Short Story Excerpt

Copyright © 2019 by Dominée LePen

Still undecided if I’d attend on the morning of the funeral, I selected the spring coat from my wardrobe. With that, I postponed any decision until noon. The coat had so far been my only purchase to add to the clothes I’d brought with me to France. It was dark blue and I could pass it off as black. Already the day looked as if it was going to be much too warm for it, but I didn’t want to spend my entire day in a black dress. Wearing a summer dress to the cemetery—in case I decided to go—seemed inappropriate. The dark coat was a compromise, but most of all, it allowed me to push the funeral out of my mind for another few hours. I folded it and placed it over my arm as I pulled my apartment door shut.

The day’s classes were canceled on occasion of the funeral, but the library was open. Yet little compelled me to go there as I had all the books I needed, in fact too many of them. My unwritten thesis was all that stood between myself and graduation. My research had extended far too long, what I needed to do was write.

I deemed one of the riverside cafes much more conducive to that. All the outside tables were already occupied by leisurely flâneurs who’d stopped for a bite or an extended breakfast. Yet inside, I found a corner window table that had a cozy spot of sunlight and afforded relative privacy. I indulged in café au lait and a croissant with apricot jam, then I took out my pen and notebook. I was reluctant to heap my research notes onto the table as well. The notebook’s white and empty pages were beckoning me. I wanted to write with abandon, but not about literary theory. I could not bring myself to pick up my pen while the collected humanistic hermeneutics of American literary critics were burning guiltily in my bag.

Once more, I was undecided. Was I procrastinating composing my thesis, or was I postponing writing, my true calling? I would be free to jot down whatever my imagination dictated, I told myself—after graduation. I could picture myself: jobless, poor, but free.

I sighed, more heartfelt and loudly than I had intended, and finally took out my notes. A shadow fell on my notebook, and I looked up. The starving artist impersonated stood before my table. Tall, with sunken shoulders and a Tweed cap with fishbone pattern screwed onto his head, he loomed above me, blocking my sun. A few strands of black hair stuck out from underneath his cap and fell onto his forehead. His face was lean and pallid. A day’s beard of black stubble covered his cheeks. He wore a beige linen shirt, the sleeves of which he’d folded up to the elbows. Indigo pants and, as I made out under the table, loosely tied canvas shoes completed his outfit.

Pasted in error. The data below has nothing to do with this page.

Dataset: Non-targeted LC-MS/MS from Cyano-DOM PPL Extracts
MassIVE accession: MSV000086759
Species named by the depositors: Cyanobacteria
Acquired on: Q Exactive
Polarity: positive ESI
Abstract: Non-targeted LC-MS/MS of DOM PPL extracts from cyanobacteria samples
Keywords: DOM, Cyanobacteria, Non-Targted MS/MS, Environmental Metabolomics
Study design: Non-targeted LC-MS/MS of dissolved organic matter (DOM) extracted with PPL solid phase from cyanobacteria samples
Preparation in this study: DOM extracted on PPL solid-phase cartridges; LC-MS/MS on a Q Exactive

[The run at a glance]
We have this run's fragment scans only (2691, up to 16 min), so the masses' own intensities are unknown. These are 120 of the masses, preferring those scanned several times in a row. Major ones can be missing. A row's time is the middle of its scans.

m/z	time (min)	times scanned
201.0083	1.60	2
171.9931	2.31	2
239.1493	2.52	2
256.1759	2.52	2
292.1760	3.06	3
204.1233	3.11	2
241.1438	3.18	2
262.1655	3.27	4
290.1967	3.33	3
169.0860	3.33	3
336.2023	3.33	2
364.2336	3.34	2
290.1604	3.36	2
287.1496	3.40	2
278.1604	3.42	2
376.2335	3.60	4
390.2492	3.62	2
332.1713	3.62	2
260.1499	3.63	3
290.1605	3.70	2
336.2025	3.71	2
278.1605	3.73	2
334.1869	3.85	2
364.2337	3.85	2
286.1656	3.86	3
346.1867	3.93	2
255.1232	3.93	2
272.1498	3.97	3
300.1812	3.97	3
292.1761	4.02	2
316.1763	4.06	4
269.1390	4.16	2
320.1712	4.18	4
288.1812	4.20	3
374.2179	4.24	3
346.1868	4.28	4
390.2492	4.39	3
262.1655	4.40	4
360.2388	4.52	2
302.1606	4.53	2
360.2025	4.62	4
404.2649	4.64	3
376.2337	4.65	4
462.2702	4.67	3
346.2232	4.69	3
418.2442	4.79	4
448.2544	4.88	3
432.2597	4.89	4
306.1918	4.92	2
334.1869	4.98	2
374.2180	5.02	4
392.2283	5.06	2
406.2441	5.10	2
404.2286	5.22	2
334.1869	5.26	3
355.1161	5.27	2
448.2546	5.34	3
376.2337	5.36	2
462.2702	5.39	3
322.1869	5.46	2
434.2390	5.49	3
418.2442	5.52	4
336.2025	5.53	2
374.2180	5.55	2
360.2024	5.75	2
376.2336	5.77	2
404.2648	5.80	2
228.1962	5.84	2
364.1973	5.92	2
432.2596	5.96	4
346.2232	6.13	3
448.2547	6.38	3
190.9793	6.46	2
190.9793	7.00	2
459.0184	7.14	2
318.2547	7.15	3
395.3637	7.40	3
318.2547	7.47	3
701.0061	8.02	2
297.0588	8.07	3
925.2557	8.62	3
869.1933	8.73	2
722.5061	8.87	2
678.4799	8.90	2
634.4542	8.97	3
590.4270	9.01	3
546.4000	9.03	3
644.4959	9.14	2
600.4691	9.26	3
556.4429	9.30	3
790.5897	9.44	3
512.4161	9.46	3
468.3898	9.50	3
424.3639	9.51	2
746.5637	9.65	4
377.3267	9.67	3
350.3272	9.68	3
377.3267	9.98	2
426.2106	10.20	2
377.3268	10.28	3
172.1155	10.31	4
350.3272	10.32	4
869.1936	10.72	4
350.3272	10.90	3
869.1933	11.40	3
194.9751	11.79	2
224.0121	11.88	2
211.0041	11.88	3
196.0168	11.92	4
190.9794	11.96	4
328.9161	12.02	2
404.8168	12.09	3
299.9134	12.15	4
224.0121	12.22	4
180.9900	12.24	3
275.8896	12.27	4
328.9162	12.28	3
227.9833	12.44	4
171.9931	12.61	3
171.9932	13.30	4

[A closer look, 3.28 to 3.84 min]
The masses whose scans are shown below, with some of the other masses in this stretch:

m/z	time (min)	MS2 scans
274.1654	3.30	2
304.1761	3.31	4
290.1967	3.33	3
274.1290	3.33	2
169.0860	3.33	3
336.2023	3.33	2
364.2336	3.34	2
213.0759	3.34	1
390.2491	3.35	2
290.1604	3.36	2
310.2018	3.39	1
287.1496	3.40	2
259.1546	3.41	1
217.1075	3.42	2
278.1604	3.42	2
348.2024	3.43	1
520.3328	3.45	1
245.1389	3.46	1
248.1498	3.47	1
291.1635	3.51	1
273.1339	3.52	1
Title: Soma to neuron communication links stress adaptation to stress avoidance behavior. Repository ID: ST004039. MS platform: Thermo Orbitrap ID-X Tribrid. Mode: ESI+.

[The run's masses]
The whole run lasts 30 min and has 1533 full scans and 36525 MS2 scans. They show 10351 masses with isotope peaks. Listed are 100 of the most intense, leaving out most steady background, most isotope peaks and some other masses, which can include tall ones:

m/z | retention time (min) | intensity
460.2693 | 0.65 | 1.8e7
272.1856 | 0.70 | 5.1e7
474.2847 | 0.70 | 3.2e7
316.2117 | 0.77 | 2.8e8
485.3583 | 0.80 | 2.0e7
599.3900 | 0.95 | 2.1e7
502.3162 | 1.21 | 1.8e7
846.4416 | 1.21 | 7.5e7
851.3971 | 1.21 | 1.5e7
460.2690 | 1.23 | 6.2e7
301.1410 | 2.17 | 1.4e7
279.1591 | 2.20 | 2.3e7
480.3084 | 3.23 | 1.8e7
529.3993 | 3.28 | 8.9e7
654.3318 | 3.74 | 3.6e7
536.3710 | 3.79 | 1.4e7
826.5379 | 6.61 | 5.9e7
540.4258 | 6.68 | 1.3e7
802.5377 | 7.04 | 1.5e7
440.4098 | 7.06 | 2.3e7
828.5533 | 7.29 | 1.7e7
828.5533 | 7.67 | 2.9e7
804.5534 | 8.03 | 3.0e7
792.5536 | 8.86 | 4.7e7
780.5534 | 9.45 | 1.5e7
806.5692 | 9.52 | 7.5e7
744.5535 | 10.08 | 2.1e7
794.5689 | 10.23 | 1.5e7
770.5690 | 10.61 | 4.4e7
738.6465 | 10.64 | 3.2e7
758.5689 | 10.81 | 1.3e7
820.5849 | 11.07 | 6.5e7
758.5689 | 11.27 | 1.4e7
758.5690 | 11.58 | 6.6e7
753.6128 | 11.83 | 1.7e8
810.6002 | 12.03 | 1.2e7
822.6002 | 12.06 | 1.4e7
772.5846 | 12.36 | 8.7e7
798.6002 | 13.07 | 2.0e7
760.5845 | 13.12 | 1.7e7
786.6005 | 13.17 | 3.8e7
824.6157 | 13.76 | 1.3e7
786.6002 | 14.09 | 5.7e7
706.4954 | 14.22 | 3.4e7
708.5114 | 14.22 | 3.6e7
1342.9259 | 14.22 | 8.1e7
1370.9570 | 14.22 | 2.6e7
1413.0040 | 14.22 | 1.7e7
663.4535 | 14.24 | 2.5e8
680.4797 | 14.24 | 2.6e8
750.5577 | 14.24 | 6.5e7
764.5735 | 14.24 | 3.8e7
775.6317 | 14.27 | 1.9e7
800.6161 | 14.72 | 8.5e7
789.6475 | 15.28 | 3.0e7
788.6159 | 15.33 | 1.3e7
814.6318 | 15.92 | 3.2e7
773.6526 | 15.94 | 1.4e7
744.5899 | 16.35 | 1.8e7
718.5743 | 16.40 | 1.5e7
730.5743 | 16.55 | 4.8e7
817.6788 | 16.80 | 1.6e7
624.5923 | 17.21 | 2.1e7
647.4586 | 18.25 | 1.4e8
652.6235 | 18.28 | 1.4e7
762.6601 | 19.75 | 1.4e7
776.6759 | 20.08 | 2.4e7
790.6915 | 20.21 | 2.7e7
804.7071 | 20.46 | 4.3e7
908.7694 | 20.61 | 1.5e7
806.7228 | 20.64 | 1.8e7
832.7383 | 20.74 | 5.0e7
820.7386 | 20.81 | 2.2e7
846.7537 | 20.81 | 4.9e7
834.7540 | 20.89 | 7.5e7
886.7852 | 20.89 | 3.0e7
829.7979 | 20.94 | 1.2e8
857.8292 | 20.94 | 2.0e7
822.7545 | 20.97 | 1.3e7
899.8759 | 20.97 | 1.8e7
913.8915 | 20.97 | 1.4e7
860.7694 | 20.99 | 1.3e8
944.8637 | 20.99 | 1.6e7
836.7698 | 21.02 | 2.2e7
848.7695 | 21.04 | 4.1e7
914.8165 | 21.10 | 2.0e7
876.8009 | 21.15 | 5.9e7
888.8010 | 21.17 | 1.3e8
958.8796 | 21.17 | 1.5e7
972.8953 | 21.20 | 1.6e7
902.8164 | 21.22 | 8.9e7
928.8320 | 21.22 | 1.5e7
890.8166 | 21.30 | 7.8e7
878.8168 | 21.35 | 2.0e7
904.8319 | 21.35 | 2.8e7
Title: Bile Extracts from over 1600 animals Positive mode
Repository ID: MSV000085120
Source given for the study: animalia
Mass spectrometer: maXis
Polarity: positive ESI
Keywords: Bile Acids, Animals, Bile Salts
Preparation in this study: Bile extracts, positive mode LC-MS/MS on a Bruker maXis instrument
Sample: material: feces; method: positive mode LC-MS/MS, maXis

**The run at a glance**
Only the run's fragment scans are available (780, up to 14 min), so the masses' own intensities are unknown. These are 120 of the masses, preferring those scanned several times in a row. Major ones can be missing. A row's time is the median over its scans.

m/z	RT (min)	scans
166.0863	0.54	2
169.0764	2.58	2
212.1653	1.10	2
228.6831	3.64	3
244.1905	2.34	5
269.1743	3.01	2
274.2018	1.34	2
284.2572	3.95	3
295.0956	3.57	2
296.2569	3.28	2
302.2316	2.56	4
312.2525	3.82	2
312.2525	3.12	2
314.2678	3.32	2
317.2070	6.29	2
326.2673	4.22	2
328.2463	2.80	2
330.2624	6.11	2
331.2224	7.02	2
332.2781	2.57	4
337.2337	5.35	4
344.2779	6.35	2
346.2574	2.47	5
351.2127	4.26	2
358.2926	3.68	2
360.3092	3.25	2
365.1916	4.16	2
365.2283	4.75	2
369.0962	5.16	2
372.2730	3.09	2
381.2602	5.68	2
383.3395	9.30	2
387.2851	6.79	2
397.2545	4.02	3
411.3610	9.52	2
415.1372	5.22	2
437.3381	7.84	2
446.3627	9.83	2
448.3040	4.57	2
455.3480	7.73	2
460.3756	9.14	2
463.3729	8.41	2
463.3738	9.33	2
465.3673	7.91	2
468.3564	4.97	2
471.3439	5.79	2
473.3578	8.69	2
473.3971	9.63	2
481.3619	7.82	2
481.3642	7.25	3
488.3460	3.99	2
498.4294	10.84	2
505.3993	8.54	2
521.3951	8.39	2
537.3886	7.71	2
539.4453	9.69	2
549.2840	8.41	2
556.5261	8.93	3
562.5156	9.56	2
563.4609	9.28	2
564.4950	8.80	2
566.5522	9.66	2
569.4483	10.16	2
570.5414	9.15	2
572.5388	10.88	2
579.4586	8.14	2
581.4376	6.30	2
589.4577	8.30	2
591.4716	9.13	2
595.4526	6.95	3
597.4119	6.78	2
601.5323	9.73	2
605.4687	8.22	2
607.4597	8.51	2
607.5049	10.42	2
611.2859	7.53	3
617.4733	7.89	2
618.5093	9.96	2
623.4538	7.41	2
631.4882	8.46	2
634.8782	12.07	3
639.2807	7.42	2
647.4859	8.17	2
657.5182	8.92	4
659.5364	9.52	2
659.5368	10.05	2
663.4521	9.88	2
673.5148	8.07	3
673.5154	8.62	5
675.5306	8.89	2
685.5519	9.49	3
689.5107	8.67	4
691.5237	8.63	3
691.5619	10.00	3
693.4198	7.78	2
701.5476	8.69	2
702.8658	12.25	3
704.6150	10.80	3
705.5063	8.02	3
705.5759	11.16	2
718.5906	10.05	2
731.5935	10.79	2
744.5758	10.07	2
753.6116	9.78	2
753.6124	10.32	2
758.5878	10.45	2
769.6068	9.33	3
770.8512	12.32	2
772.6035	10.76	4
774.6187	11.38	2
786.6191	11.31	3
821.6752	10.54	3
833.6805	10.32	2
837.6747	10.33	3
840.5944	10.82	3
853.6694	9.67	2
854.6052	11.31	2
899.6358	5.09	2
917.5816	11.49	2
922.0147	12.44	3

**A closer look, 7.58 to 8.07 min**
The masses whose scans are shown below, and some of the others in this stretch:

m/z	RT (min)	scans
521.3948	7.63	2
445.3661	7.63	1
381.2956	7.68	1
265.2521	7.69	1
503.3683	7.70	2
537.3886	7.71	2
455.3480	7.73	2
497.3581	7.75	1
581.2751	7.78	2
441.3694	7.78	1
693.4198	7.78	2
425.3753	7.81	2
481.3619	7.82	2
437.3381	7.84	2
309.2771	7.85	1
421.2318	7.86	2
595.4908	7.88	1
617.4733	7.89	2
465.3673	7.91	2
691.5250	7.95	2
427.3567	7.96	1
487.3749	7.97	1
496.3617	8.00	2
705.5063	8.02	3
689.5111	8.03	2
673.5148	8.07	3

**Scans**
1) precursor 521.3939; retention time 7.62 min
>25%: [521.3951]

My eyes drifted to a jacket which he’d folded over his right arm. It was dark and flowing, almost a coat. Only the sunlight streaming in through the window revealed its true color, a blue playing at black, like my own coat.

“Excuse me,” he asked with a hoarse and scratchy voice, “do you mind if I…?”

He indicated the second seat at my table and did a side shuffle to allow me to see that the room had filled up.

“How do you know I speak English?” I asked him back.

He folded his jacket over the back of the chair with care, took off his cap and stowed it in one of the pockets of his jacket. Without waiting for an answer to his first question, he sat down. With his right index finger, he tapped on top of my English research notes.

“Of course,” I said, more in answer to his previous request about the seat, and quickly gathered up the stack of papers.

So much for writing, I thought.

“Jason,” he said, “I’m Jason Fernando.”

This is an excerpt from my short story Souvenir Tendre.

Copyright © 2019 by Dominée LePen

All rights reserved, including the right to reproduce this story or portions thereof in any form whatsoever.

This story is a work of fiction. Characters, names, places, and events are products of the author’s imagination. Any similarity to actual persons, living or dead, places or events is coincidental and not intended. Where references to historical events, real people, or real places occur, they are used fictitiously.